Wednesday, April 6, 2016

Herb of the Week - Marshmallow or Marsh Mallow

I have had some trouble writing these this year.  I get a post started, begin my research, then then I never finish them.  This week I finally stopped organizing my house and sat down to finish the several herb of the week posts I began back in January.

Today we are focusing on a wonderfully medicinal herb that does not get much attention.  And if you have a wet area in your yard and like late summer flower, this plant is perfect for you!

This week's HERB of the WEEK is Marsh Mallow (Althaea officinlis)

This plant is related to Hollyhock and looks very similar, but it does not have as striking a flower.  It’s been used for centuries in a broad range of ways. The genus name comes from the Greek, altho, meaning "to cure." The family name, Malvaceae, is also of Greek derivation, from malake, meaning soft, both indicating the emollient, healing properties of this plant, which have long been recognized. Pliny remarked: "Whosoever shall take a spoonful of Mallows shall that day be free from all diseases that may come to him." Early recorded uses include poultices to reduce inflammation and spongy lozenges to soothe coughs and sore throats - from which the modern confectionery is descended, though it no longer contains any of the herb. Marshmallow root was eaten as a vegetable by the Romans and in many Middle Eastern and European countries was a standby in times of famine when food was scarce. In more recent times it was a springtime country tradition to eat the young shoots, or make them into a syrup, to "purify the blood".

To Grow

A hardy perennial with tall stems covered with soft, downy leaves and pale pink flowers clustered at the leaf axils in late summer. It reaches 3 to 4 ft in height. It has large, fleshy taproots and seed head or fruit that is ring-shaped with a ring of seeds called cheeses.  It grows in salt marshes, near sea coasts and in moist in land areas, throughout Europe, in temperate regions of Asia, North America and Australia.

It prefers moist to wet soil and a sunny situation. Propagated by division in autumn or by
seed sown in late summer.  Seed is not often recommended, as germination is often erratic, but you can sow it shallowly outdoors in spring, thinning the plants to 2 feet when they  germinate. 
To propagate from the root divide the rhizomes or take cuttings from foliage or roots in the fall.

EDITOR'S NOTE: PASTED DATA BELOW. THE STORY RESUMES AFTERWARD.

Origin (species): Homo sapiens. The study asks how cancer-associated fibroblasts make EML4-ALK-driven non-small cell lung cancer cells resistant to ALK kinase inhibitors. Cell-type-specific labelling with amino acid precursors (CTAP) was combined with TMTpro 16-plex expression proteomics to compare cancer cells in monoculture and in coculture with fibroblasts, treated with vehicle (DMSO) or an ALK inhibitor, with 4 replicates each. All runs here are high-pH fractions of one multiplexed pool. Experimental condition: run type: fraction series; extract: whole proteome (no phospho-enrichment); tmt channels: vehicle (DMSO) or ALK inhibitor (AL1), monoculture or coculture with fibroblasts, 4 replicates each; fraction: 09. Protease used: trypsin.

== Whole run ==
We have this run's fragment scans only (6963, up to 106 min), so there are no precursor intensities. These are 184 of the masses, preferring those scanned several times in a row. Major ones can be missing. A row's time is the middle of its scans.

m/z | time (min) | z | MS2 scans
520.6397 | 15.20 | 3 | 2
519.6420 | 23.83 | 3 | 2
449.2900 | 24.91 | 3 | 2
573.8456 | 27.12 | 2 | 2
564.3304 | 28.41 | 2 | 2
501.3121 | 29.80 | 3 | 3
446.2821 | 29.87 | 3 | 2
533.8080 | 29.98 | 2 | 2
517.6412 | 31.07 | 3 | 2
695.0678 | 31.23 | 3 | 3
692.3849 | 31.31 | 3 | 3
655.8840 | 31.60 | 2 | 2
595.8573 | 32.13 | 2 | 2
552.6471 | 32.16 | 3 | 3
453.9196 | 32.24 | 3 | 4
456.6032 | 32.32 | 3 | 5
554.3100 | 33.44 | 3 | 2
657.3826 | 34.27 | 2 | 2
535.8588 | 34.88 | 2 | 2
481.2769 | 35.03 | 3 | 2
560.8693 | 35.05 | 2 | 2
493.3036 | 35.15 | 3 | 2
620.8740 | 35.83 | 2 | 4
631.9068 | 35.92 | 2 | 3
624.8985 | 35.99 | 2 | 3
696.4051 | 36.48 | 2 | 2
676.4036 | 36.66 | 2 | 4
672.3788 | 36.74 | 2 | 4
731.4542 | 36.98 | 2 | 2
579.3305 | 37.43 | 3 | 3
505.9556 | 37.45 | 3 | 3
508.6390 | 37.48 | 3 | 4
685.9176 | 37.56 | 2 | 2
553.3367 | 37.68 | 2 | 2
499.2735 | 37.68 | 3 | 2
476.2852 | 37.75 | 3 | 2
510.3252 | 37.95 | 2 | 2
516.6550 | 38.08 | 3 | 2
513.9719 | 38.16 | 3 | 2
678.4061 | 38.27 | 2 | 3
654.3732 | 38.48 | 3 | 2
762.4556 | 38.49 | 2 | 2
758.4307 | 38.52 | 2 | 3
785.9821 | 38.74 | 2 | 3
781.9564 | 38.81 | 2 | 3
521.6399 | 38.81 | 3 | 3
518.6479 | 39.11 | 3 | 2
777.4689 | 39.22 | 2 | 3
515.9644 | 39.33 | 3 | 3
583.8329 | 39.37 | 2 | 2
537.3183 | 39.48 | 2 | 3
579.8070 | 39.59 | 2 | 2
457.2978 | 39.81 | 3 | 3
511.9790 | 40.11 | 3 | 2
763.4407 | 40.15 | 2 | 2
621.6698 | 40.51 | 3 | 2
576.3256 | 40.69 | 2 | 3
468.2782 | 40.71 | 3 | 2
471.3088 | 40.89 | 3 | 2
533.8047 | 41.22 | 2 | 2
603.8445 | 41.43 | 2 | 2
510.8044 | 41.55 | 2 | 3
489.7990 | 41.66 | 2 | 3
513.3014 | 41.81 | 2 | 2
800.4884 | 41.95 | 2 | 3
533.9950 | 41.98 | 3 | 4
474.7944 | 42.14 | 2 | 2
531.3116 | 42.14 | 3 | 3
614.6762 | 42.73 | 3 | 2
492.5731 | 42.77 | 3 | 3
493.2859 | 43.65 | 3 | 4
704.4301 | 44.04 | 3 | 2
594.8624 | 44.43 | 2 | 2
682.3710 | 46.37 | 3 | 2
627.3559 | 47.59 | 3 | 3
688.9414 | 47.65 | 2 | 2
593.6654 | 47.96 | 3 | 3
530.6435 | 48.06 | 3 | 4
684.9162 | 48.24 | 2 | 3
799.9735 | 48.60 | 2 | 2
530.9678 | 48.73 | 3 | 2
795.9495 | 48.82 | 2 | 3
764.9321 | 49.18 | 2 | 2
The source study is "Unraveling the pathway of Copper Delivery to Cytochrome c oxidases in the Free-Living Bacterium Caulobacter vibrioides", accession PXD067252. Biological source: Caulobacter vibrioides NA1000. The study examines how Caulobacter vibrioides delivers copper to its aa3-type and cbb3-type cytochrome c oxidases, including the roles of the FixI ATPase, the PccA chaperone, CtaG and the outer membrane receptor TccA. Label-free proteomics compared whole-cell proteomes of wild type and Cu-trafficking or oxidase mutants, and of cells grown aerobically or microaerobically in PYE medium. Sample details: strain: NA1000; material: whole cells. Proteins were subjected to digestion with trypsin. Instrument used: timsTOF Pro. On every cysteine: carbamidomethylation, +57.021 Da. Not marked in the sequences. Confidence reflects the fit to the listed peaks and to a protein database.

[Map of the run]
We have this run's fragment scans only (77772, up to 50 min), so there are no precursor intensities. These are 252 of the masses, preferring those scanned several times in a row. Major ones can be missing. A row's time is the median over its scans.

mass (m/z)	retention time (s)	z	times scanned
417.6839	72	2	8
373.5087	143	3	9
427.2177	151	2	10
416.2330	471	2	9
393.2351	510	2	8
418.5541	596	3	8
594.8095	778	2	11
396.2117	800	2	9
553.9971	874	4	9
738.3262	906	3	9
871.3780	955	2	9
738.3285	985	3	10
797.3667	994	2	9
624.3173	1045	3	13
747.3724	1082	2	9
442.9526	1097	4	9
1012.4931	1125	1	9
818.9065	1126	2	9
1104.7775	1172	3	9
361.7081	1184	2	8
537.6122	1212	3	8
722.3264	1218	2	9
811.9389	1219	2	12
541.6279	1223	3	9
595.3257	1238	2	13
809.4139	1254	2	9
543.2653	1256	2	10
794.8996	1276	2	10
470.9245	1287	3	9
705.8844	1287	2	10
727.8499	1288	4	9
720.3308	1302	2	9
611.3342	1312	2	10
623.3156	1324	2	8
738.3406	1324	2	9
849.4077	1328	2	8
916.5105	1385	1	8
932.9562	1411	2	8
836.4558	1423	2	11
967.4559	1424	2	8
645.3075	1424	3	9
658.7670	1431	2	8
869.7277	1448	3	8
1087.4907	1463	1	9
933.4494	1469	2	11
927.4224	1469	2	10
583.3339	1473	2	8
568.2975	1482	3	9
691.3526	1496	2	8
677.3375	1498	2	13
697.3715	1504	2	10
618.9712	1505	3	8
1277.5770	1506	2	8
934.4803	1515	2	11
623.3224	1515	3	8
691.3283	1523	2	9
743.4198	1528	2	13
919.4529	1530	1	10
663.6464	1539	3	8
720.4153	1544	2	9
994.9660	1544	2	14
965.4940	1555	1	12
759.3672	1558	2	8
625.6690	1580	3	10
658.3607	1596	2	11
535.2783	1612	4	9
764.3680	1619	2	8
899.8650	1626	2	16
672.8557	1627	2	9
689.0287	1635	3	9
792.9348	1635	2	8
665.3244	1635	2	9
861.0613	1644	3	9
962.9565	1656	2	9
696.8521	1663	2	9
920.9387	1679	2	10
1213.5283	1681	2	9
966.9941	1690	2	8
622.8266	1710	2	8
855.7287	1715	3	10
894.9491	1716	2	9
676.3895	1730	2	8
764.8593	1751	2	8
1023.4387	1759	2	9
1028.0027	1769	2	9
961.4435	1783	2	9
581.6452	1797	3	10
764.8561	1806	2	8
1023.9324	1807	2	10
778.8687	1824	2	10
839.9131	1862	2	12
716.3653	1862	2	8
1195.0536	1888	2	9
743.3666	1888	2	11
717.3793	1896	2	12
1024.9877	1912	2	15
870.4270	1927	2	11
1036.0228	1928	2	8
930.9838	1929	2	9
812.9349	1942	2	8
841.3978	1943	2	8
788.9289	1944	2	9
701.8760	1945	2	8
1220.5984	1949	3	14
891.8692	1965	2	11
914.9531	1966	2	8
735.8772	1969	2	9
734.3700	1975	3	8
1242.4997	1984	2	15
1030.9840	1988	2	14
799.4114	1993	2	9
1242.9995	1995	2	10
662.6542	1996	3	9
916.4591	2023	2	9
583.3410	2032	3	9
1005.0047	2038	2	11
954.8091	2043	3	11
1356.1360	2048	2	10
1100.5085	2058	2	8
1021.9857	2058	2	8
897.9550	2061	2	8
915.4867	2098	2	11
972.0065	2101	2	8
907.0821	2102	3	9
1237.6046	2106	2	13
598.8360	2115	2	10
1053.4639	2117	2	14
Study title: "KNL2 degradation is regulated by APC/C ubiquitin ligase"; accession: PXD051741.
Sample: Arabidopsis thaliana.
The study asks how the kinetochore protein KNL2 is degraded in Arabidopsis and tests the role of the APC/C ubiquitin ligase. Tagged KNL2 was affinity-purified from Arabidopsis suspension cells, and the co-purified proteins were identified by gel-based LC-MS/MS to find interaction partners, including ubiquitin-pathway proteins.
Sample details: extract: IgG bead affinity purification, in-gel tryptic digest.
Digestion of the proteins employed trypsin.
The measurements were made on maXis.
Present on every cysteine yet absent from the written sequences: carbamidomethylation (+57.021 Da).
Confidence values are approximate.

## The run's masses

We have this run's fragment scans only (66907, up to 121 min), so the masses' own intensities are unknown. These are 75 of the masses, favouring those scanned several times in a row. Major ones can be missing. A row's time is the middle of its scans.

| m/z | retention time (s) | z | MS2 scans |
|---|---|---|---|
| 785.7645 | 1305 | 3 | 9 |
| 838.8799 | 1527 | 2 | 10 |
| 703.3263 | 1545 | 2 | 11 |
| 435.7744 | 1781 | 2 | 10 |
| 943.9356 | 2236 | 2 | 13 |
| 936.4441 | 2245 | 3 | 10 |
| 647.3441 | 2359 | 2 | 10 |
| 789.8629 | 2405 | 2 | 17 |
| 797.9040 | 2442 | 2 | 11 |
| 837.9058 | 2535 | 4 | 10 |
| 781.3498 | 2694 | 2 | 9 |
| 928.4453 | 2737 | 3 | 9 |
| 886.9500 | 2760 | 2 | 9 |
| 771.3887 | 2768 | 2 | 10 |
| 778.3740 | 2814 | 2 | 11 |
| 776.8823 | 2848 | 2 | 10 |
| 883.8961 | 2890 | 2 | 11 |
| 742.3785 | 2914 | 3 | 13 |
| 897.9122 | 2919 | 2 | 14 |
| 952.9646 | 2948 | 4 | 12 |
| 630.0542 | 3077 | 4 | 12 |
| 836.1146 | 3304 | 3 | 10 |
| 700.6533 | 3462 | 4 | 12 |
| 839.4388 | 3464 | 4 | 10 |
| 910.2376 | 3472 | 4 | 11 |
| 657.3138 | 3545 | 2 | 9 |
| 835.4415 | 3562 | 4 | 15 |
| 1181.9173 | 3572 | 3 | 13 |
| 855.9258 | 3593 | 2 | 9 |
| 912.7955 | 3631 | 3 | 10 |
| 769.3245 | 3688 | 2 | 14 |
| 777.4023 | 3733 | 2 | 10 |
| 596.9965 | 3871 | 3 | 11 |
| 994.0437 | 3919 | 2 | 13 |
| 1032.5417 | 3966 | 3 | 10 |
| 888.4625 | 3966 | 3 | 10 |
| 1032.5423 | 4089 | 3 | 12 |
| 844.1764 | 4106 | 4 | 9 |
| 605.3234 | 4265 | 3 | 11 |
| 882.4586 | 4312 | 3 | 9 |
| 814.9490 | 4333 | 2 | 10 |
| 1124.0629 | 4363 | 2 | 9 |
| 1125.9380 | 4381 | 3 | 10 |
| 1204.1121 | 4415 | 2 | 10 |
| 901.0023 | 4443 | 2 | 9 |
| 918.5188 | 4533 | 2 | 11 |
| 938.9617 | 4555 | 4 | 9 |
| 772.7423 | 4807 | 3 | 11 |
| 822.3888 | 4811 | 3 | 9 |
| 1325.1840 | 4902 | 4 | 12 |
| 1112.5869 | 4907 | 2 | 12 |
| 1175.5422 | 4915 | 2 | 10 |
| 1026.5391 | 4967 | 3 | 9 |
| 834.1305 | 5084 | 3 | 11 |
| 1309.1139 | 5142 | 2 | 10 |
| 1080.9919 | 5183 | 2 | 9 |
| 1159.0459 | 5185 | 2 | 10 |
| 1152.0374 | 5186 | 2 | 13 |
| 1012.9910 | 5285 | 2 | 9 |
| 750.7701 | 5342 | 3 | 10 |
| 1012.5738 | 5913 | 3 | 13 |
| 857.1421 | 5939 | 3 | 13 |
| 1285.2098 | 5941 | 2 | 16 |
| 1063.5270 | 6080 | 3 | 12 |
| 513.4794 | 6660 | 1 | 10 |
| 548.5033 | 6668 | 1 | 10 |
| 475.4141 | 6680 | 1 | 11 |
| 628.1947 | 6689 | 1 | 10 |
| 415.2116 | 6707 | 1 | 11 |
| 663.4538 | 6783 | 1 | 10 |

The velvety foliage will die back to the ground in the fall.

To Use
One can use the seeds, leaves, roots, and flowers. Harvest the leaves in fall just before flowering.  Collect and dry flowers at their peak.  Dig taproots in fall from plants at least 2 years old, scrub them and cook them like potatoes or slice before drying.  If you want them dried, cut the roots into pieces while they are fresh.  Once dry they are very, very hard.

Use leaves to add a fresh flavor to salads, or slice and cook the roots like a potato.  The roots were originally used to produce the sticky substance with consistency typical of the confection marshmallows.

The roots contain natural sugars and were used in early medicinal sweets and the original recipe for marshmallow treat. At one time the young roots and leaves were boiled, then fried with onions as a spring vegetable, or added to salads- but neither is very palatable.

All plants of the mallow family contain mucilage.  Marshmallow has the most.  The whole herb contains a sweet mucilage that is soothing and softening.   It relieves inflamed gums and mouth, gastric ulcers, diarrhea, bronchial infections and coughs. Leaves and roots can be applied externally as a poultice to soothe and reduce the heat in ulcers, boils, inflammation of the skin and insect bites.  It is used in cosmetics for weather damaged skin.

According to Rosemary Floret marshmallow roots are typically prepared using cold water. Marshmallow roots are high in polysaccharides and starches. By using a cold infusion you extract mainly the mucilaginous polysaccharides. If you simmer the root you also extract the starches in the plant.